The Angolan Basketball family is mourning the death of Reggie Moore, who passed away on Monday, June 12 in Luanda at the age of 42.
Despite rumours, Moore’s cause of death hasn’t been made official by his family.
An Angolan Basketball Federation statement emphasised that Moore “honoured our national team colours with respect and determination.”
Born in the US, Moore became one of the few Americans to acquire Angolan citizenship in 2013.
Ever since he settled in Angola in 2009, he felt the Southern African country was the place to continue his career and family life.
And in addition to playing for the Angolan national team, Moore featured for several Angolan clubs, including Primeiro de Agosto, Petro de Luanda, Recreativo do Libolo and Inter Clube.
He made his Angolan national team debut at the 2013 FIBA AfroBasket in Abidjan, in a competition he played a huge in helping Angola win their last African Championship title.
A terrific three-point shooter, Moore helped Angola to a second place finish at the 2015 FIBA AfroBasket. His national team career saw him playing at the 2017 edition of the AfroBasket, 2014 and 2019 FIBA Basketball World Cups, and 2016 FIBA Olympic Qualifying Tournament.
Moore was part of the Petro de Luanda team that won the 2015 FIBA Africa Champions Cup, and helped his adopted country to the title of the 2015 African Games in Brazzaville.
“Reggie Moore was highly proud of becoming an Angolan citizen and have the opportunity of representing our national team,” FAB’s statement read, adding: “At this moment of grief, Moore fill our hearts with good memories. An intelligent and honest man, he was always ready to make sacrifices. We salute this great man.”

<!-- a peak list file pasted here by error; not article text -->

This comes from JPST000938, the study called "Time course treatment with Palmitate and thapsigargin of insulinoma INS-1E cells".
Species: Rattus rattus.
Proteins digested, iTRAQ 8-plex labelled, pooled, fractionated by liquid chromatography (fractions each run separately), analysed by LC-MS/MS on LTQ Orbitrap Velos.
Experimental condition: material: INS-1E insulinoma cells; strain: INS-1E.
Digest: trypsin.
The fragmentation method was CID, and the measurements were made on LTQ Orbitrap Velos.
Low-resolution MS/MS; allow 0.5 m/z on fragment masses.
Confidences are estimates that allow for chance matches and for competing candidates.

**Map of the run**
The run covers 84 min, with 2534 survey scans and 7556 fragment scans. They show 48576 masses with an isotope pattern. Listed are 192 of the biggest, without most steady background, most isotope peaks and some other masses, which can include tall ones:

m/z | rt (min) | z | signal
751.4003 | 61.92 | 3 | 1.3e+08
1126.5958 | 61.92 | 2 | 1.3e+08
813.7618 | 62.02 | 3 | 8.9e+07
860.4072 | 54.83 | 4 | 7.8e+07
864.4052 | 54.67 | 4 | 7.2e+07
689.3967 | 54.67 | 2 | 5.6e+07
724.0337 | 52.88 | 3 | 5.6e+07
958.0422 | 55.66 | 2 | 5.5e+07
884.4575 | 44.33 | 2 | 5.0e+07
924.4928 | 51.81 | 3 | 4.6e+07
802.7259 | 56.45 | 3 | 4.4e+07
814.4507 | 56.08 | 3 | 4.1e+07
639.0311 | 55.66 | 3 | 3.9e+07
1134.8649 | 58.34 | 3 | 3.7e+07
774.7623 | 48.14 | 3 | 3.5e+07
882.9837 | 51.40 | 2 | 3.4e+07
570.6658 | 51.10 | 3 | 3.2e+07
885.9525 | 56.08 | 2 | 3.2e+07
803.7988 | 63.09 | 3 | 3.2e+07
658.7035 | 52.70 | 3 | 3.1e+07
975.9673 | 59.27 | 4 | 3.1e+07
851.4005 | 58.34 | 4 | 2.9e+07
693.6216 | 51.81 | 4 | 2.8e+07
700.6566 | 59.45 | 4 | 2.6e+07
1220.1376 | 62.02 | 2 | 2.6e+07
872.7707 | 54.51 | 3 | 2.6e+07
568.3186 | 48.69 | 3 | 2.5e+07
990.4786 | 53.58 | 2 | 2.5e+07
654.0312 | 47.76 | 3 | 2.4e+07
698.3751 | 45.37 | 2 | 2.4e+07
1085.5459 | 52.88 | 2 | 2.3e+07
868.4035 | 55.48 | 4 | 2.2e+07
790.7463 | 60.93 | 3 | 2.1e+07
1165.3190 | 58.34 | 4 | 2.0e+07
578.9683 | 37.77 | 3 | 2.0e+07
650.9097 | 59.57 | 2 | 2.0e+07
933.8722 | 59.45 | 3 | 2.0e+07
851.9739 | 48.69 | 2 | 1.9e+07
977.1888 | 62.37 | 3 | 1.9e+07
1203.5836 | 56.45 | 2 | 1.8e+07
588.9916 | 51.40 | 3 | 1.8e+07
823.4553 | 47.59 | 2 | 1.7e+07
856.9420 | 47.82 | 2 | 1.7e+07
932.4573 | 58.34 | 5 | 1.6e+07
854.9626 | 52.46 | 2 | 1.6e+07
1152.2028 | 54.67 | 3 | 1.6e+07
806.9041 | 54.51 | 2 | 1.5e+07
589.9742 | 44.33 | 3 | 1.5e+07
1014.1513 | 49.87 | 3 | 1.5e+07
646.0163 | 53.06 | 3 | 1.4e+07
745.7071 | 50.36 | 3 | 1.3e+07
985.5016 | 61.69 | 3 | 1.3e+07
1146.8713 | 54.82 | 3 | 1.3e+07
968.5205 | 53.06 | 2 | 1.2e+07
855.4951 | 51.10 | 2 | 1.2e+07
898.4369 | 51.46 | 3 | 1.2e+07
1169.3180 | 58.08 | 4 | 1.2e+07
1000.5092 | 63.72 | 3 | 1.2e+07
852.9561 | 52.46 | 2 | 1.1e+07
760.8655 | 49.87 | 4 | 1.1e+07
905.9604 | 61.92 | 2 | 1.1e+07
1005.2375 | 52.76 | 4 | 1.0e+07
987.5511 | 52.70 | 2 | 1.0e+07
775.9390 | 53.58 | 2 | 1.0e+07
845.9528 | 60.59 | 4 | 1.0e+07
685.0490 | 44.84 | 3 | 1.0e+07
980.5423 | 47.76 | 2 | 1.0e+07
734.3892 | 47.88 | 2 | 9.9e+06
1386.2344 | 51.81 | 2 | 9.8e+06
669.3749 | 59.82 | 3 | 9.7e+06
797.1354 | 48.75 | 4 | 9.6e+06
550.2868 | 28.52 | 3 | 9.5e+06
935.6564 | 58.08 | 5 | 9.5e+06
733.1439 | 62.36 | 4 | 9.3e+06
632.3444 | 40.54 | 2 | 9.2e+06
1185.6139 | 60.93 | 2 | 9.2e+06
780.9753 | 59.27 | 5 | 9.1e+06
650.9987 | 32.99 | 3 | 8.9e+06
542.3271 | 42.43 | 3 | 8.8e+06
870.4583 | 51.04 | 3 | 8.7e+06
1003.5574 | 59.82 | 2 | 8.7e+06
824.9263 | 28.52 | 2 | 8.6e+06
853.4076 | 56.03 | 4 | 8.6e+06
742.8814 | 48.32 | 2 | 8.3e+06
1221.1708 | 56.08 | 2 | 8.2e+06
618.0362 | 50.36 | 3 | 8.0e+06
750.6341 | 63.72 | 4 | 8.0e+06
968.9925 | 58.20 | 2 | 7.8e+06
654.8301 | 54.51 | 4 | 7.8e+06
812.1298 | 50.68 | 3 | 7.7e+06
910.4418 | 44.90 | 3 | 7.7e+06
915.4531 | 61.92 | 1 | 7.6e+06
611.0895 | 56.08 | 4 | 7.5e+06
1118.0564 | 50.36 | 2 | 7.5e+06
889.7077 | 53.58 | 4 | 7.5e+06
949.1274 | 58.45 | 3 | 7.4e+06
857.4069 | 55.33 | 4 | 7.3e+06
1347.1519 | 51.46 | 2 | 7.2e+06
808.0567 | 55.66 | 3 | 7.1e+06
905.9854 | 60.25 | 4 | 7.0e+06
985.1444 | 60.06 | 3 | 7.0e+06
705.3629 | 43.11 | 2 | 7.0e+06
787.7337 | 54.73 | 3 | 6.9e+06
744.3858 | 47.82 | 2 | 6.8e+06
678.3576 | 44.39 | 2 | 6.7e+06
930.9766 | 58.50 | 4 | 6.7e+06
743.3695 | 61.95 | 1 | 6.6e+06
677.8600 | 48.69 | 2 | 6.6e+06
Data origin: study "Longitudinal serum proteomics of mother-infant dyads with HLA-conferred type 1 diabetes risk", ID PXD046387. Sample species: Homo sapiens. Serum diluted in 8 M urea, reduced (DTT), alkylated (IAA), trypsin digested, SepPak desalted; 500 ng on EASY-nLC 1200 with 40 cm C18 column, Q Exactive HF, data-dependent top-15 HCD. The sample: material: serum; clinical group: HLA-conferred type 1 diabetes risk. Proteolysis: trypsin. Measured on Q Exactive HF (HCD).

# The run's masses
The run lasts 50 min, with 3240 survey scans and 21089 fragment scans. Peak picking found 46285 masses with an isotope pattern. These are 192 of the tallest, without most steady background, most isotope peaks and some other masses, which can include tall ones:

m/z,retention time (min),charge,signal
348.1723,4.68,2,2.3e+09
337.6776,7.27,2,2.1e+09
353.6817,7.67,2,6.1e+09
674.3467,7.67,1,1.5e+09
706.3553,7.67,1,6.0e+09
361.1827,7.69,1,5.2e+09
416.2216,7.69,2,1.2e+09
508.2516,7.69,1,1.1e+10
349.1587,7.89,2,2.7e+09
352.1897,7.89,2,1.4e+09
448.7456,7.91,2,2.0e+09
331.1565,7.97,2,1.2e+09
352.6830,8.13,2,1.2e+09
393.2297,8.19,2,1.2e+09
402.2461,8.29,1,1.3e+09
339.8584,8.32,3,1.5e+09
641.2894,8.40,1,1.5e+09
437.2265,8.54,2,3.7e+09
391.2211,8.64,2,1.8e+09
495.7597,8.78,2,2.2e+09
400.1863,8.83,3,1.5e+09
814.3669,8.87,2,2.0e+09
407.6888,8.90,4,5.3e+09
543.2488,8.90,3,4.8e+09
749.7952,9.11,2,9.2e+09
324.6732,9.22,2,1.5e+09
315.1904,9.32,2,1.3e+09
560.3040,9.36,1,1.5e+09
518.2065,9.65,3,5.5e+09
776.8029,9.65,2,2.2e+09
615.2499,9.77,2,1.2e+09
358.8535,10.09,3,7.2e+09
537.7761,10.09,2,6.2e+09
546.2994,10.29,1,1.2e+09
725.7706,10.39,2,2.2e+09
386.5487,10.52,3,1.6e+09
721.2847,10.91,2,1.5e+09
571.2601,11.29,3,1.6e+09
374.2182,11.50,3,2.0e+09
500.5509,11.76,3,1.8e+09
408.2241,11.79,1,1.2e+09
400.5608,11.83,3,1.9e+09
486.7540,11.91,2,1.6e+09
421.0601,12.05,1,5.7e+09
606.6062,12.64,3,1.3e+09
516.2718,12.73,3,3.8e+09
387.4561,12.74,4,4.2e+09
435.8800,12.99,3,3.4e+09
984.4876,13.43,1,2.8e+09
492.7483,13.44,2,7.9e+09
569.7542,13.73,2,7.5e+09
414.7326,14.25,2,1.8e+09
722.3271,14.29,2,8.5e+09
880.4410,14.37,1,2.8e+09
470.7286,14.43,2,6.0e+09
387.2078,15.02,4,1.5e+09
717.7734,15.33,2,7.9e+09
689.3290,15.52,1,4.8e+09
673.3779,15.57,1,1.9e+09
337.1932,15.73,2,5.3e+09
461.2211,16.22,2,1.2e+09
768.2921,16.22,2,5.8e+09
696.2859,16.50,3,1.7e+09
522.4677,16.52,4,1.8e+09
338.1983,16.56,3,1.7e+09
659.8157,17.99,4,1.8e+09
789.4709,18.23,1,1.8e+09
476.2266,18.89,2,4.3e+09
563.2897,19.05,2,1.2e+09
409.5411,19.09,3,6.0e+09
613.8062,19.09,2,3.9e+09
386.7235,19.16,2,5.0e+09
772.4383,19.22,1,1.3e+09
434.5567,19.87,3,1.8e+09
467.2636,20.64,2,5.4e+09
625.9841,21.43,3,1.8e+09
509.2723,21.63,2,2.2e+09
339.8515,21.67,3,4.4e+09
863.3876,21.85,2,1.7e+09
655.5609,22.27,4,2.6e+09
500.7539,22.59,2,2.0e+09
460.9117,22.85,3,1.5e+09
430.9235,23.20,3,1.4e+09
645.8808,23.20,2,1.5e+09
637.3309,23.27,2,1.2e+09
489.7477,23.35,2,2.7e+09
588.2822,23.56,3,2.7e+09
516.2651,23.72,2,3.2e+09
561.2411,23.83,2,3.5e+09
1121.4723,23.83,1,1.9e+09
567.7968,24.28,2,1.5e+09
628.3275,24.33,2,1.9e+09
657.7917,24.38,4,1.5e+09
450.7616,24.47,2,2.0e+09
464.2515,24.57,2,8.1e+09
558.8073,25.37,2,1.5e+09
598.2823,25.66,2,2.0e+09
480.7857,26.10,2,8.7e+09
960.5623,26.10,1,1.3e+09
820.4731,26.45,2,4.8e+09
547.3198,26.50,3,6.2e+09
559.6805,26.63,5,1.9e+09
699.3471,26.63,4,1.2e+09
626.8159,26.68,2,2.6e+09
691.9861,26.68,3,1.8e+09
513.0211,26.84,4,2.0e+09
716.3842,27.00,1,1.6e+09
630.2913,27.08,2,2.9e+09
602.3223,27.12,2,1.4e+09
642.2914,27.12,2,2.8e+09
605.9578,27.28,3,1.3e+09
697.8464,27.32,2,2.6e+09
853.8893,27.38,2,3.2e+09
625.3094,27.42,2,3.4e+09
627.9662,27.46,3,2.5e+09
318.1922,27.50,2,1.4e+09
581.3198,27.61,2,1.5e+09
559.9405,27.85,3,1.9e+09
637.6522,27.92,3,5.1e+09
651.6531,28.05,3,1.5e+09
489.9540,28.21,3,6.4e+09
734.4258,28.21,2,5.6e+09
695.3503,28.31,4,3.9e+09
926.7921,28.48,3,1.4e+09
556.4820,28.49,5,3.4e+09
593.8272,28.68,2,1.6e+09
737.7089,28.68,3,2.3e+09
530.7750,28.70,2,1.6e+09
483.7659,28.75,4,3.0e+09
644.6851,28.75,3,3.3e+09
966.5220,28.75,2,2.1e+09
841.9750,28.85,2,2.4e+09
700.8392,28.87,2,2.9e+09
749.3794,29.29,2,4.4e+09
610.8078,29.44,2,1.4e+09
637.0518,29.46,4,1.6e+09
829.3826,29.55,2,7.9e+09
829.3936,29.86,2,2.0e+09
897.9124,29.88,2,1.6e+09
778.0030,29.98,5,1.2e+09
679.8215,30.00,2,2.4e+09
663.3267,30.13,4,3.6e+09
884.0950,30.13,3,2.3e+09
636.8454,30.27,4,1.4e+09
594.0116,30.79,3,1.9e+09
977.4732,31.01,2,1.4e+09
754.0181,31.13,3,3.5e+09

“The Angolan Basketball Federation pay its respect to his family in this difficult moment,”
Before his last appearance for Angola at the 2019 FIBA Basketball World Cup in China, Moore shared with FIBA.basketball his thoughts on wearing the Angolan jersey.
“One of the reasons why I was given [Angolan] citizenship was because of the way I adjusted to life in Angola. It was very easy for me,” he said. “I had played in Spain, Portugal, all over the world, but I never really found a place that I wanted to stay and make a life.
“Ten years later, I am playing for the national team, still the place I call home, probably the place where I’m going to spend most of the rest of my life. I have a family here. That’s probably why they felt comfortable to give me citizenship and that’s why I accepted it. I have represented the national team since Day 1. I have a lot of pride and a lot of respect for the country.”
Will Voigt who coached Angola between 2017 and 2019 wrote: “I am so crushed by this news. Reggie was a gentle giant and a huge part of our success with the National Team. He will be sorely missed. My condolences to his family.”